Cult Watch: Coffin Joe returns from the grave
"Embodiment of Evil" is the first Coffin Joe film in decades
"Embodiment of Evil" (Synapse)
Jose Mojica Marins created Ze do Caixao (Jose of the Grave), known to English speakers as Coffin Joe, in 1963 with "At Midnight I'll Take Your Soul." This bizarre figure, a darkly fascinating mix of Dracula, demon, and Nietzschean superman who became kind of horror folk hero in his native Brazil, appeared in a number of films through 1979 but was only the protagonist of two films: "Midnight" and "This Night I'll Possess Your Corpse" (1967).
"Embodiment of Evil" (2008) is Marins' belated conclusion of what is being called the "Coffin Joe Trilogy," following the mad killer as he's freed from the psych ward of a high security prison after serving 40 years. Now he's also the dark priest of a Manson-like cult and he picks up where he left off, searching for a woman to bear his "perfect child." Imagine Aleister Crowley by way of the Marquis de Sade with a theatrical flamboyance, a voracious blasphemer in a Catholic culture who torments and tortures women (both willing and unwilling) ostensibly to test their worthiness.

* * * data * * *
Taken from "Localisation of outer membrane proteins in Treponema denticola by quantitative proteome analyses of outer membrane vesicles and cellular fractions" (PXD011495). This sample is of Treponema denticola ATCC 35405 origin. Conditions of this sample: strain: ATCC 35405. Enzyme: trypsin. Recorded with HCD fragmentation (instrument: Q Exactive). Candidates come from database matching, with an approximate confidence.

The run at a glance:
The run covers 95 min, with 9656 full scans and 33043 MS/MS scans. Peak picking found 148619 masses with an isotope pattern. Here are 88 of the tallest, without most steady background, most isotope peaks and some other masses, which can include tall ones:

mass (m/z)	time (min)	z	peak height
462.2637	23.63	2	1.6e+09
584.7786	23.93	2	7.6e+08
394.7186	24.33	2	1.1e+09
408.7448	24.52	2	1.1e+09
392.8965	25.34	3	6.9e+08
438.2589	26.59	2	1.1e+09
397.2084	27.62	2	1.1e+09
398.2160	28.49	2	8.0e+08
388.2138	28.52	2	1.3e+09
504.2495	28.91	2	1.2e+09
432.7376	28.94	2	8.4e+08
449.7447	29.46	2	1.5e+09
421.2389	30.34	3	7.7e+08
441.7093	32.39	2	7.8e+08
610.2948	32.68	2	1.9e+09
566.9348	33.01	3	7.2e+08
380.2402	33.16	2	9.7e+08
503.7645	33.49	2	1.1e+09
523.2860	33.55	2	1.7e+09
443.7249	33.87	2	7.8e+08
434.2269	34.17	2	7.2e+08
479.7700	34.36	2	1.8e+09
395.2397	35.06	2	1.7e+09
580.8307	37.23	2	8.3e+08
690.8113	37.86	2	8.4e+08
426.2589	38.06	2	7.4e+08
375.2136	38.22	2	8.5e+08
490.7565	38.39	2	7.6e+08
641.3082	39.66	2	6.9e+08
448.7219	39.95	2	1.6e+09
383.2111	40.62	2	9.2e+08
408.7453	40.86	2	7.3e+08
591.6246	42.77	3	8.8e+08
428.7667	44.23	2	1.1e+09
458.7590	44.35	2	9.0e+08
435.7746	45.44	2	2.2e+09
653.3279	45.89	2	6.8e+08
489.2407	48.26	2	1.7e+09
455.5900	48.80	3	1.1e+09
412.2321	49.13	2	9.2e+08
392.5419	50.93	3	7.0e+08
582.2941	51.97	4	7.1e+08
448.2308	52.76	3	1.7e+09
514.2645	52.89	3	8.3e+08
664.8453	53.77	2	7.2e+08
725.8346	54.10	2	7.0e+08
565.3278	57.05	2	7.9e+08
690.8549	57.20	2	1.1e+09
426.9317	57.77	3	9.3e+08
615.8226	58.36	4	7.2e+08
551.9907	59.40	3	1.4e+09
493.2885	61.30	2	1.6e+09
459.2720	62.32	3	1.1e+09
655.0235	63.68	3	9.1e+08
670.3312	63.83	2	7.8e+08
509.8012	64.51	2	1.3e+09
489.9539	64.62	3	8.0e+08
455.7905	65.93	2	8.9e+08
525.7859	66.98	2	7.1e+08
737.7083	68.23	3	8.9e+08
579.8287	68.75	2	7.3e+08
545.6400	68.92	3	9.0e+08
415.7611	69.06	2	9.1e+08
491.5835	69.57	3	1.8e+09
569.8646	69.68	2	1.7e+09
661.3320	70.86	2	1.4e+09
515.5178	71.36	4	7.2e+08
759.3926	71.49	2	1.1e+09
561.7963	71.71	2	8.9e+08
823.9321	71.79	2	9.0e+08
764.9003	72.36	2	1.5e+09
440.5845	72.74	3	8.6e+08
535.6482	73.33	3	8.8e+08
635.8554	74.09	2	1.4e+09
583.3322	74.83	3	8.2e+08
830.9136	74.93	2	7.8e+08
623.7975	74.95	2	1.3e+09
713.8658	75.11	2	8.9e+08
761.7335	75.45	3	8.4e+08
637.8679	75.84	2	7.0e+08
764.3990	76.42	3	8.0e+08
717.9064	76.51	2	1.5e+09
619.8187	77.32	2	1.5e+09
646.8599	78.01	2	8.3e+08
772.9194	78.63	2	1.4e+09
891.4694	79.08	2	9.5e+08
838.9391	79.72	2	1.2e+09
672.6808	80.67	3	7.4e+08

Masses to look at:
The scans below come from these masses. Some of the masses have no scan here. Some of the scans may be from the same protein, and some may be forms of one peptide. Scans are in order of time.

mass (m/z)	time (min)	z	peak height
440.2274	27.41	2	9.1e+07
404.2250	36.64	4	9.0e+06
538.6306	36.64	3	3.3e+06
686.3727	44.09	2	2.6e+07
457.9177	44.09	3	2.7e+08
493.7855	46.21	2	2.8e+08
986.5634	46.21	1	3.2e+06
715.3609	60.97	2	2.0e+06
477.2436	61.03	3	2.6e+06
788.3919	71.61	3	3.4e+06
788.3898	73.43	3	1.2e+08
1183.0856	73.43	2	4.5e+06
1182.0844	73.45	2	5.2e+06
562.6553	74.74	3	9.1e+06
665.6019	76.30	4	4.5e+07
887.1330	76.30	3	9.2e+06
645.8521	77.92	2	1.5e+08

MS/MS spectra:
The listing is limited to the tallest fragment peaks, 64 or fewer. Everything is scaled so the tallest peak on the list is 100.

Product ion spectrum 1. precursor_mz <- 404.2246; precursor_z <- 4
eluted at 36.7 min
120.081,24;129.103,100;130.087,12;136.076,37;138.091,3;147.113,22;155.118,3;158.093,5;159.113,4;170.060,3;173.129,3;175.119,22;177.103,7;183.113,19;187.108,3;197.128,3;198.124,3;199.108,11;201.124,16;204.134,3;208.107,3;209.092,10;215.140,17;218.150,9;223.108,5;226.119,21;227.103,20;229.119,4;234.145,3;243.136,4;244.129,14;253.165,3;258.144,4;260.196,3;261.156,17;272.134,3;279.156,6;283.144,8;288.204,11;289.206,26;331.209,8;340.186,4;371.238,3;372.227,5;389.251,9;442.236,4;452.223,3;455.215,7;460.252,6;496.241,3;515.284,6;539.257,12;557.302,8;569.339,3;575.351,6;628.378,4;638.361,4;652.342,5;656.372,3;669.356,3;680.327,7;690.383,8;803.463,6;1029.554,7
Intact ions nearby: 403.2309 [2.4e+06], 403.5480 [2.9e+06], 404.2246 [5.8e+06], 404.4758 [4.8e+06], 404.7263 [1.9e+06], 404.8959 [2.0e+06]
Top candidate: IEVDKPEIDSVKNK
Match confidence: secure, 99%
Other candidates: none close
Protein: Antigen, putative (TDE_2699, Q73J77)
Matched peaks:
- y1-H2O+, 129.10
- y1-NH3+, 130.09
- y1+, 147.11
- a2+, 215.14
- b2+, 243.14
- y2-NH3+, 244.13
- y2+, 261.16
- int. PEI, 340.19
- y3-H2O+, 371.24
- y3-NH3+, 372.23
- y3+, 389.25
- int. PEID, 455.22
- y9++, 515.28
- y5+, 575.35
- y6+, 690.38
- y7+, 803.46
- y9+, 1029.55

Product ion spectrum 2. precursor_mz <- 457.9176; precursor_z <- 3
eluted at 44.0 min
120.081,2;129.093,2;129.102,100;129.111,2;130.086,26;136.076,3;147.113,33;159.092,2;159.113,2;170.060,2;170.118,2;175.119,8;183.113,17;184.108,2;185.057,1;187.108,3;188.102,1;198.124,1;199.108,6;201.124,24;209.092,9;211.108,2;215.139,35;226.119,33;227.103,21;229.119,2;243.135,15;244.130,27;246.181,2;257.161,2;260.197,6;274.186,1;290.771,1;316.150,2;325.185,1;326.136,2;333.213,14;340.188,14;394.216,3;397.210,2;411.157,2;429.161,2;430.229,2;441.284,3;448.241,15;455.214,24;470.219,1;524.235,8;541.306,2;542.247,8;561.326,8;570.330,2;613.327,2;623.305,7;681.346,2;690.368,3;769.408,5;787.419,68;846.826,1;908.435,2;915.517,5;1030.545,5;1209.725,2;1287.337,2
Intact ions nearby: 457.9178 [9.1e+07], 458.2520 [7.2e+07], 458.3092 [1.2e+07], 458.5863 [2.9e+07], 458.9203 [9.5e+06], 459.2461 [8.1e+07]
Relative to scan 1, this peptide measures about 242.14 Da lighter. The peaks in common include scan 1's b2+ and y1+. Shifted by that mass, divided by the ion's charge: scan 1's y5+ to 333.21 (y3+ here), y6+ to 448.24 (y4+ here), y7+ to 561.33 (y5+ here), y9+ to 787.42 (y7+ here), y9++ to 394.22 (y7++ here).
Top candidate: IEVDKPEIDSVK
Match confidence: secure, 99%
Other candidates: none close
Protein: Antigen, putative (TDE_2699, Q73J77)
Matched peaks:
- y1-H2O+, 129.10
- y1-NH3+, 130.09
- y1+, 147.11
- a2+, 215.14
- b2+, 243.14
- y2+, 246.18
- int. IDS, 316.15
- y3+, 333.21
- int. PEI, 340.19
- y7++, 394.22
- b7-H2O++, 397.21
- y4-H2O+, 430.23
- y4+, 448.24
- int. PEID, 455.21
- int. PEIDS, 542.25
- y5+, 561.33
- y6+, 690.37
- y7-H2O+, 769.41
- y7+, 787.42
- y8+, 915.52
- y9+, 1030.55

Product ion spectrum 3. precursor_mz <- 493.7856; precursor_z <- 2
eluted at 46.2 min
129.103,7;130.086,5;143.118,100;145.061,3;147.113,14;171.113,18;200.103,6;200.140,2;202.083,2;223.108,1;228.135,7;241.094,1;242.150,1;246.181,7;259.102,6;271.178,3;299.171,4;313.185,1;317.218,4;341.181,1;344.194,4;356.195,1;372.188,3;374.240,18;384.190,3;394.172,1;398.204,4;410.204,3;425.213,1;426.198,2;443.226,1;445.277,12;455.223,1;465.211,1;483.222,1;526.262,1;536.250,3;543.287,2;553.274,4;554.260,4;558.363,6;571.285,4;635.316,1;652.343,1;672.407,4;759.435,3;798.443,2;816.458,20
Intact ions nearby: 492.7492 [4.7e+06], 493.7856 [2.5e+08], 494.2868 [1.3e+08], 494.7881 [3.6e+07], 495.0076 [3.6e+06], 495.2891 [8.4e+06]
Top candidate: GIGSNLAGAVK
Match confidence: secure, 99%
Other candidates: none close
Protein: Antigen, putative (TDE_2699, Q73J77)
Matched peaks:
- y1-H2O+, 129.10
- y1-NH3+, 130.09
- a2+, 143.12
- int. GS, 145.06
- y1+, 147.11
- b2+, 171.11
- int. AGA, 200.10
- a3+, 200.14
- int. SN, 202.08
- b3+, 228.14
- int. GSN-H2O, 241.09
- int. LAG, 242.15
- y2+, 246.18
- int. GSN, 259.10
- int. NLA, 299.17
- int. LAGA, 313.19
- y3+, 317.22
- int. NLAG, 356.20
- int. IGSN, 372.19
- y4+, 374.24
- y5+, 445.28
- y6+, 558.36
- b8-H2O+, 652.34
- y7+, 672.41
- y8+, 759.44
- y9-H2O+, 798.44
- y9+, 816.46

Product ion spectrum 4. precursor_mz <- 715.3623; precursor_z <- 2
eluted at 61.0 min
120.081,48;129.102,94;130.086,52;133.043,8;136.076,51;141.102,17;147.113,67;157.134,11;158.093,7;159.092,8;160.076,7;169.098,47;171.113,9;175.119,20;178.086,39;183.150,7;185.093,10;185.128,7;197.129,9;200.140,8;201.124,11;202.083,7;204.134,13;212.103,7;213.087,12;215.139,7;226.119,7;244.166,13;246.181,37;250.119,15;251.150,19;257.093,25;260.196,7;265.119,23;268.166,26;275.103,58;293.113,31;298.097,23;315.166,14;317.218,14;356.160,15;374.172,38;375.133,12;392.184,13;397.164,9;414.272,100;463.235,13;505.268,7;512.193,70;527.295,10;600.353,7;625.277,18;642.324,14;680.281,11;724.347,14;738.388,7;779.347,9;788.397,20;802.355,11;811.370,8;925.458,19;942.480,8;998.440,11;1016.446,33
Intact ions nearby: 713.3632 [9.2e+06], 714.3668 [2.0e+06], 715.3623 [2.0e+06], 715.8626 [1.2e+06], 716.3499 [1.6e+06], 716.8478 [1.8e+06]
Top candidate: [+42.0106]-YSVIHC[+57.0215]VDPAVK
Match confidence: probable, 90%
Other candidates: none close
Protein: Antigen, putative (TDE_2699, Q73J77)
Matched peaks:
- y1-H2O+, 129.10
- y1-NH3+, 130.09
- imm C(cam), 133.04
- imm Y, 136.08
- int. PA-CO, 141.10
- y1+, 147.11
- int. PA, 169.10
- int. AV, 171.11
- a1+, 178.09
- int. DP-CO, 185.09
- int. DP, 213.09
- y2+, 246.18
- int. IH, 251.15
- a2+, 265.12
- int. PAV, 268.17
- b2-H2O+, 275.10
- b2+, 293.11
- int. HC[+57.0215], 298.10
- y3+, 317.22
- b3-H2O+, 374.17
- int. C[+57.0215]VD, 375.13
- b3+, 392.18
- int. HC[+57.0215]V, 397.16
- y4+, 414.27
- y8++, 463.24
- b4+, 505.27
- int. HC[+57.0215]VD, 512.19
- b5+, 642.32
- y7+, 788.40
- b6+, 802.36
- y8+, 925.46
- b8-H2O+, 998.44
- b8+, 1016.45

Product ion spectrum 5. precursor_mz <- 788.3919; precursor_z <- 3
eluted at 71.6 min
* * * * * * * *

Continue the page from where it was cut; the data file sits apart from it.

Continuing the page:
The original Coffin Joe films were a triumph of shock value and lurid imagery. He offered a blaspheming anti-hero in a Catholic country and he delivered with primitive, primal ferocity and, later, psychedelic delirium. This is more like surreal Coffin Joe torture porn, with sadism, cannibalism, crucifixion, necrophilia and a 70-something old man with twisted fingernails and a wild beard inspiring women to take off their clothes and beg him for sex. Sort of like Hugh Hefner as a demonic wildman cult leader.
Marins was over 70 years old when he directed and starred in Embodiment and he's no longer the fierce screen presence nor the creatively unleashed primitive mythmaker behind the camera. Once a force of pure id in carny clothes, he's now more of an elder statesman walking though the part, though he still rouses himself to toss his head back and cackle to the heavens over his villainy like the old days. But it does have a power of its own in the weird mix of the purity of his cruelty and the corruption of the forces of power and morality.
Synapse releases the film in a Blu-ray+DVD Combo Pack with a fresh transfer (from a print sporting a 20th Century Fox logo, which was a partner in the production but apparently passed on releasing this gleefully blasphemous production stateside) and it is a lovingly-produced edition; the clarity of the Blu-ray is superb. It is in Portuguese with English subtitles, with Dolby Digital 5.1 on the DVD and DTS-HD MA 5.1 on the Blu-ray.